In Oregon, bankruptcy isn’t an option for insolvent communities as the state hasn’t enacted a law to permit it, according to the League of Oregon Cities.
“No Oregon cities have gone bankrupt that we are aware of, and if a city was to go bankrupt, it would need permission from the state,” according to Kevin Toon, a league spokesman.
Debts incurred by local school districts wouldn’t be affected by the county becoming insolvent, so long as there’s a working mechanism to assess and collect taxes, James Sinks, a state treasury spokesman, said by e-mail. Curry County has less than $400,000 in long-term liabilities, mostly owed to the state for a loan to remodel a courthouse and jail.
In Brookings (18715MF), some businesses are seeing improving economic conditions after the recession, according to Tim Patterson, a co-owner of the Redwood Theater, a movie house in the coastal city at the southwest tip of Curry County. He said new taxes being considered could have a detrimental effect.
“We’re not a large community and drawing $5 million out of it is going to reduce spendable income,” said Patterson, 72, who lives just outside of Brookings, population 6,300.
Yet with logging in the area “almost nonexistent now,” Hodges said, “we’ve seen business decline 50 percent since about 2004.”
The 2.5 million acres of Oregon and California Railroad Revested Lands, known as O&C Lands, are located in the 18 Oregon counties and are run by the U.S. land-management agency.
A 1937 law put the property under federal control and steered half of the revenue from timber sales on the land to those counties, which used the funds to pay for police and other local services. When the spotted owl went on the threatened species list, logging rapidly declined on public lands, cutting the revenue to the counties. Subsidies that began in 1993 to make up for some of the loss ended last year.
State Representative Bruce Hanna, a Roseburg Republican, this year offered legislation that would let local governments seek bankruptcy court protection. The bill failed, he said.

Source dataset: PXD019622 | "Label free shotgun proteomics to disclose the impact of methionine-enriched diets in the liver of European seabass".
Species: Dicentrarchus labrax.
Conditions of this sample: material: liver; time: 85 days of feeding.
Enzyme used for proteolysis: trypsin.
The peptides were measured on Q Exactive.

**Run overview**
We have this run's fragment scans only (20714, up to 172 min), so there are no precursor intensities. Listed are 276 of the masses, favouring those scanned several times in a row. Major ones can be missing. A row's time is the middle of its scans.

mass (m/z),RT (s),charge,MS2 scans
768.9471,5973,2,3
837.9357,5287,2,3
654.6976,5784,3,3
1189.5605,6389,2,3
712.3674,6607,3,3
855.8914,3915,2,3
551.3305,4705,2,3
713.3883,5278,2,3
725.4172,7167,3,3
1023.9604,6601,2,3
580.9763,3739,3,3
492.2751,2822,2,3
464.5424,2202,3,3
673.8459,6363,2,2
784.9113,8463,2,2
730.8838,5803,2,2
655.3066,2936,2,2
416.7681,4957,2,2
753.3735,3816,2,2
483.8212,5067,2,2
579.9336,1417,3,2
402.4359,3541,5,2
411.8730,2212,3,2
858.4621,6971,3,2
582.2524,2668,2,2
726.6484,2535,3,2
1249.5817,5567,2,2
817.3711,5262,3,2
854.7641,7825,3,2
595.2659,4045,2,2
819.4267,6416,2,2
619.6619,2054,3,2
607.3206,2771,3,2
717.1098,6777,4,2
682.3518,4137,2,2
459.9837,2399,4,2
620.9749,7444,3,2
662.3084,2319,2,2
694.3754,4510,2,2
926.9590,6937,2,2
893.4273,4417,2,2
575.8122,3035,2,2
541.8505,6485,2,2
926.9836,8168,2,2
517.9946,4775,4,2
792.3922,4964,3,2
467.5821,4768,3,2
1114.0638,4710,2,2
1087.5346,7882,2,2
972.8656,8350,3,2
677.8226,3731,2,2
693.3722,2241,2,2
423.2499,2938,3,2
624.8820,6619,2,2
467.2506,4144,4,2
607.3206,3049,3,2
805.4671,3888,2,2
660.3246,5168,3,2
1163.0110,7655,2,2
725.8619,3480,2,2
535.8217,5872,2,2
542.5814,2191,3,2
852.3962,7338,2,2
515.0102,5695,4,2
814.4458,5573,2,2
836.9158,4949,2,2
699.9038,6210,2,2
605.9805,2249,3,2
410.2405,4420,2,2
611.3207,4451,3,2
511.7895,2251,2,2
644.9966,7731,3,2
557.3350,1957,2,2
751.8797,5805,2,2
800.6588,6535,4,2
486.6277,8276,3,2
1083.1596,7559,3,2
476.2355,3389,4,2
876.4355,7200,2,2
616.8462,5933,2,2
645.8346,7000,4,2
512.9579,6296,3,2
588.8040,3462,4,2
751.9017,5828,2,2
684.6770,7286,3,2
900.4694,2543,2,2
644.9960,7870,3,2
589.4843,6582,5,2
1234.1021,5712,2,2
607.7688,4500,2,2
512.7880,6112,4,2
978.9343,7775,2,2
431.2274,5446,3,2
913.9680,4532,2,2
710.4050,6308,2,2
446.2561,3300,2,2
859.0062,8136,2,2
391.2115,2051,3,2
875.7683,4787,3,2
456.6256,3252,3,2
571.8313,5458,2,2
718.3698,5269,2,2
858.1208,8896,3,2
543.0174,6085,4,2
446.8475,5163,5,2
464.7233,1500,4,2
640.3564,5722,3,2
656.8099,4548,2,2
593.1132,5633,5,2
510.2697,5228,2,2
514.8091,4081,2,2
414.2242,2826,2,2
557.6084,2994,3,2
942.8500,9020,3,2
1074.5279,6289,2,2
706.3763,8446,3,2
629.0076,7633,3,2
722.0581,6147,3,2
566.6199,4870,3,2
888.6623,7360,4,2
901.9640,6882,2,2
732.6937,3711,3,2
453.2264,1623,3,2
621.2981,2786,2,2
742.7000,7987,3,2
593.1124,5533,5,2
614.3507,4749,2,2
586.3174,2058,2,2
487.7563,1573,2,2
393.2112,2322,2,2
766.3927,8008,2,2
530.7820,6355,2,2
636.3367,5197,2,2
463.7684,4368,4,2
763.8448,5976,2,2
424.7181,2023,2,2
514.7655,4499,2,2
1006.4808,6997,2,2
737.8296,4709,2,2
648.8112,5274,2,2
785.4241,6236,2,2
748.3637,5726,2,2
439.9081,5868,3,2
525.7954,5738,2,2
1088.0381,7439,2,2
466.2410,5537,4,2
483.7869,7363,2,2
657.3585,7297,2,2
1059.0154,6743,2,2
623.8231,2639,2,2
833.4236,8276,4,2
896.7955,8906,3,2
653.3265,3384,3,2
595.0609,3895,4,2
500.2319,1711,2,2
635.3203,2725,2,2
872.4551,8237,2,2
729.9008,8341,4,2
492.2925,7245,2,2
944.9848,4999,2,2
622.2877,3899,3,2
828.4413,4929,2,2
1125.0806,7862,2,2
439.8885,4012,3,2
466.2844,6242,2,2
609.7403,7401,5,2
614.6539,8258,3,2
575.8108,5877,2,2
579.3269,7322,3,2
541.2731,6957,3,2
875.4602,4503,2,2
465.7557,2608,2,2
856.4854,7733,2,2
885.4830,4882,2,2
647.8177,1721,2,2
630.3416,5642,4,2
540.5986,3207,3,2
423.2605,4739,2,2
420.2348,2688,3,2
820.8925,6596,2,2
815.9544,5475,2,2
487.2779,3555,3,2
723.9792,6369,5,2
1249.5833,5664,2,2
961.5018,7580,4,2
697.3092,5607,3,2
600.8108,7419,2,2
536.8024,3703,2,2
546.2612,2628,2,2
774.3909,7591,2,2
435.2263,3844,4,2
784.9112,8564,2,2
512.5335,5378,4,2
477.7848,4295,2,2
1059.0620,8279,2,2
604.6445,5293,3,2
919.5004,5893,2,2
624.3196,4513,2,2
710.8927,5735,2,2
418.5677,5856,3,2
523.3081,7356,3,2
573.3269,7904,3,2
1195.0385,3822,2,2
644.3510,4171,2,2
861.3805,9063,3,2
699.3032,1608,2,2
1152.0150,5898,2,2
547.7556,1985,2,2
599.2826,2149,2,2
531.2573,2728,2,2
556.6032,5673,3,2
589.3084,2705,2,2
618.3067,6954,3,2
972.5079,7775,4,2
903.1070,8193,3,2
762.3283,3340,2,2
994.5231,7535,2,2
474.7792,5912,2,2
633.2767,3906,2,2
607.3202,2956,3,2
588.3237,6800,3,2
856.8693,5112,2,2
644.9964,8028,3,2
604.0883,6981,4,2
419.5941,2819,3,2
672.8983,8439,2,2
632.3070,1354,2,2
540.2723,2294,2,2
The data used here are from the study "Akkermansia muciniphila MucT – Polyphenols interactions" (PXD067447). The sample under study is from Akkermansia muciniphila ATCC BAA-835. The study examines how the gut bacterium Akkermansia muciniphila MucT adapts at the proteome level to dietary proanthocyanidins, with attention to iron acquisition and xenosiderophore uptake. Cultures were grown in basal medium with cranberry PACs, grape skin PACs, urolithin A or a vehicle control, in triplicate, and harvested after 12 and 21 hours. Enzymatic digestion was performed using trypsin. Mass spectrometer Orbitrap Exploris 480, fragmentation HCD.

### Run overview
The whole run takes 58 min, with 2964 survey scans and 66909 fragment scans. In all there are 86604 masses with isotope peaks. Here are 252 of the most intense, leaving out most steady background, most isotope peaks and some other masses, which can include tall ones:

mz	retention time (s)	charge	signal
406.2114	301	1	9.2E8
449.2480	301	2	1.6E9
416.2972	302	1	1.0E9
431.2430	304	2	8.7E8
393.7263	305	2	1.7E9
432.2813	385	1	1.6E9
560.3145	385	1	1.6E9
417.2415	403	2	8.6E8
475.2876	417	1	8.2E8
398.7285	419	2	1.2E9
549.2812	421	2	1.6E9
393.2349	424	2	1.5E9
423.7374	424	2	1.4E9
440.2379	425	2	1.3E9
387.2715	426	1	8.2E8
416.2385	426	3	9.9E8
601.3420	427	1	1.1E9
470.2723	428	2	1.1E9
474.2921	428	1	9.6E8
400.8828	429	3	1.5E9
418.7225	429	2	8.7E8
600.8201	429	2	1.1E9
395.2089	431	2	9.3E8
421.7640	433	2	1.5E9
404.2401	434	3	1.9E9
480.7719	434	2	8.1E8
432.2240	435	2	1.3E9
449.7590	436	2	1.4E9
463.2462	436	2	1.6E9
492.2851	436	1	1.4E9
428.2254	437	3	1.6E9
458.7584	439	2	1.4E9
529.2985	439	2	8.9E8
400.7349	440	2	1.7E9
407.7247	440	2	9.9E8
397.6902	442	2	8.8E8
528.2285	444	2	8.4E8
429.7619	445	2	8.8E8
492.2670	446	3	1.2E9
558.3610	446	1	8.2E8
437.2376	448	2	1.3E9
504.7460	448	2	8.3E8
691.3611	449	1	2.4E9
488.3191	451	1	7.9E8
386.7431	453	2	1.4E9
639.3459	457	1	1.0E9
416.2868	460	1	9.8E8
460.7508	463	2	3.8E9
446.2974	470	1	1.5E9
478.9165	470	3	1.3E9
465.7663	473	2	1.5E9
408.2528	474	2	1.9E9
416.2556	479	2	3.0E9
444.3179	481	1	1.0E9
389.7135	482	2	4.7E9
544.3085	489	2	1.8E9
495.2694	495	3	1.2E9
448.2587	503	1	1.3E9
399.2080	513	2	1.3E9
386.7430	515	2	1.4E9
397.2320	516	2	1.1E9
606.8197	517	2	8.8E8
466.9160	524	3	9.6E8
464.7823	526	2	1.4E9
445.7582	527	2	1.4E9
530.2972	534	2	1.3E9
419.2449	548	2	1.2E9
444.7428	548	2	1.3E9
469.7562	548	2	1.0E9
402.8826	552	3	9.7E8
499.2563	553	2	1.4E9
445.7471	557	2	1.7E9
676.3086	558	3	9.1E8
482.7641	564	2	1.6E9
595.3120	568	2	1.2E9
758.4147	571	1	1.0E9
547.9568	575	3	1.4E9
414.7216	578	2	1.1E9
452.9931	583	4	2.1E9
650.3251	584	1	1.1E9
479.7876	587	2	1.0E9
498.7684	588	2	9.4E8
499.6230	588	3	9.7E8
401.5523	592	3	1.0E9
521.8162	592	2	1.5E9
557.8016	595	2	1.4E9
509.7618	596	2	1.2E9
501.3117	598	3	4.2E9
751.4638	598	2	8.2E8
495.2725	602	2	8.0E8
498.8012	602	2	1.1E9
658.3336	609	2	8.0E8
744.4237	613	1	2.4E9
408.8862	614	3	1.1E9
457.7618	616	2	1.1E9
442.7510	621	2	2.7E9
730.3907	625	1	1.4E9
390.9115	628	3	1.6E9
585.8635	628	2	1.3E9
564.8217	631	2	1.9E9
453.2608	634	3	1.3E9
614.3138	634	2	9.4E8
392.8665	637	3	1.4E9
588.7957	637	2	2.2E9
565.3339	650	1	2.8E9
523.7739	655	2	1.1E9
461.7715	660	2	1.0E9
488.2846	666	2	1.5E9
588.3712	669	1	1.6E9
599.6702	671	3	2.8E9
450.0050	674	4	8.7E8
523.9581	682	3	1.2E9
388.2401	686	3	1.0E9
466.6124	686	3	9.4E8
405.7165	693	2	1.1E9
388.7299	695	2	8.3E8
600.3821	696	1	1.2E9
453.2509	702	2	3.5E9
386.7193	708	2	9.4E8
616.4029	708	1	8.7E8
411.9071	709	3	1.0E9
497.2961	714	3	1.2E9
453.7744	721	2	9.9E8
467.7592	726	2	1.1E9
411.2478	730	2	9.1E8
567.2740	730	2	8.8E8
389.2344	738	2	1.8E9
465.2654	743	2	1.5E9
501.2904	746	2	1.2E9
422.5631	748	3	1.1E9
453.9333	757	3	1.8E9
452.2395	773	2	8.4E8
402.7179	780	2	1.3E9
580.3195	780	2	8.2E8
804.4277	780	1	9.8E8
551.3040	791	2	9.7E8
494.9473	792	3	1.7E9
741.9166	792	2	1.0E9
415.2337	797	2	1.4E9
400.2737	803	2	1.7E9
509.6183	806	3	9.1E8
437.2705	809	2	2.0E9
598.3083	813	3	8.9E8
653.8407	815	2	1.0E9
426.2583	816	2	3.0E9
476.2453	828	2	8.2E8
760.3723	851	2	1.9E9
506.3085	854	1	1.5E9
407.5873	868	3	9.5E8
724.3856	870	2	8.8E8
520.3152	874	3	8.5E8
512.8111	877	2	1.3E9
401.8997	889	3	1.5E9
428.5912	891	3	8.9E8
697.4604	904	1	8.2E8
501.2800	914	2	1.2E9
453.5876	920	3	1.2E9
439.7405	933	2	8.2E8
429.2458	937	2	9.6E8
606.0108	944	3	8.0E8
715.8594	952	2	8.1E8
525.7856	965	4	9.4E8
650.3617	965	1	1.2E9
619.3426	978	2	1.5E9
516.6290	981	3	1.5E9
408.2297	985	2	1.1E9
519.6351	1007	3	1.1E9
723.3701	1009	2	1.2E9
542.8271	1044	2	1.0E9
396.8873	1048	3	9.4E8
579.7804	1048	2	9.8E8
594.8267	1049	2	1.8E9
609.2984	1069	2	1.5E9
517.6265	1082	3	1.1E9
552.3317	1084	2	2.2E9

“Some way or another they have to get out from underneath where they are,” Hanna said by telephone. “You’re going to see beginning with the fiscal year July 1 several counties with incredibly diminished public-safety resources.”
In Congress, U.S. Representative Peter DeFazio, an Oregon Democrat, has proposed transferring management of about half the federal lands to a public trust, so timber sales could resume and restore the revenue flow to the counties. The remaining property would be handed to the U.S. Forest Service and be set aside for conservation.
Governor John Kitzhaber, a Democrat, has also asked state lawmakers to help the counties under two bills. One measure would give him the authority to declare a public-safety fiscal emergency in a county and impose an income tax on its residents for 18 months.
Kitzhaber’s other bill would let the secretary of state assume a county’s election-related duties and give the state revenue department local tax-related tasks once the governor has declared a public-safety services emergency because of fiscal distress.
“While we struggle with a long-term solution, we can’t sit idly by and watch these counties and the citizens in those counties slip into potentially grave situations,” Kitzhaber told the Rules Committee of the House of Representatives this month.
“If these counties reach a point where life and property are truly in danger, the tools that I have now are pretty much mobilizing the National Guard,” Kitzhaber said.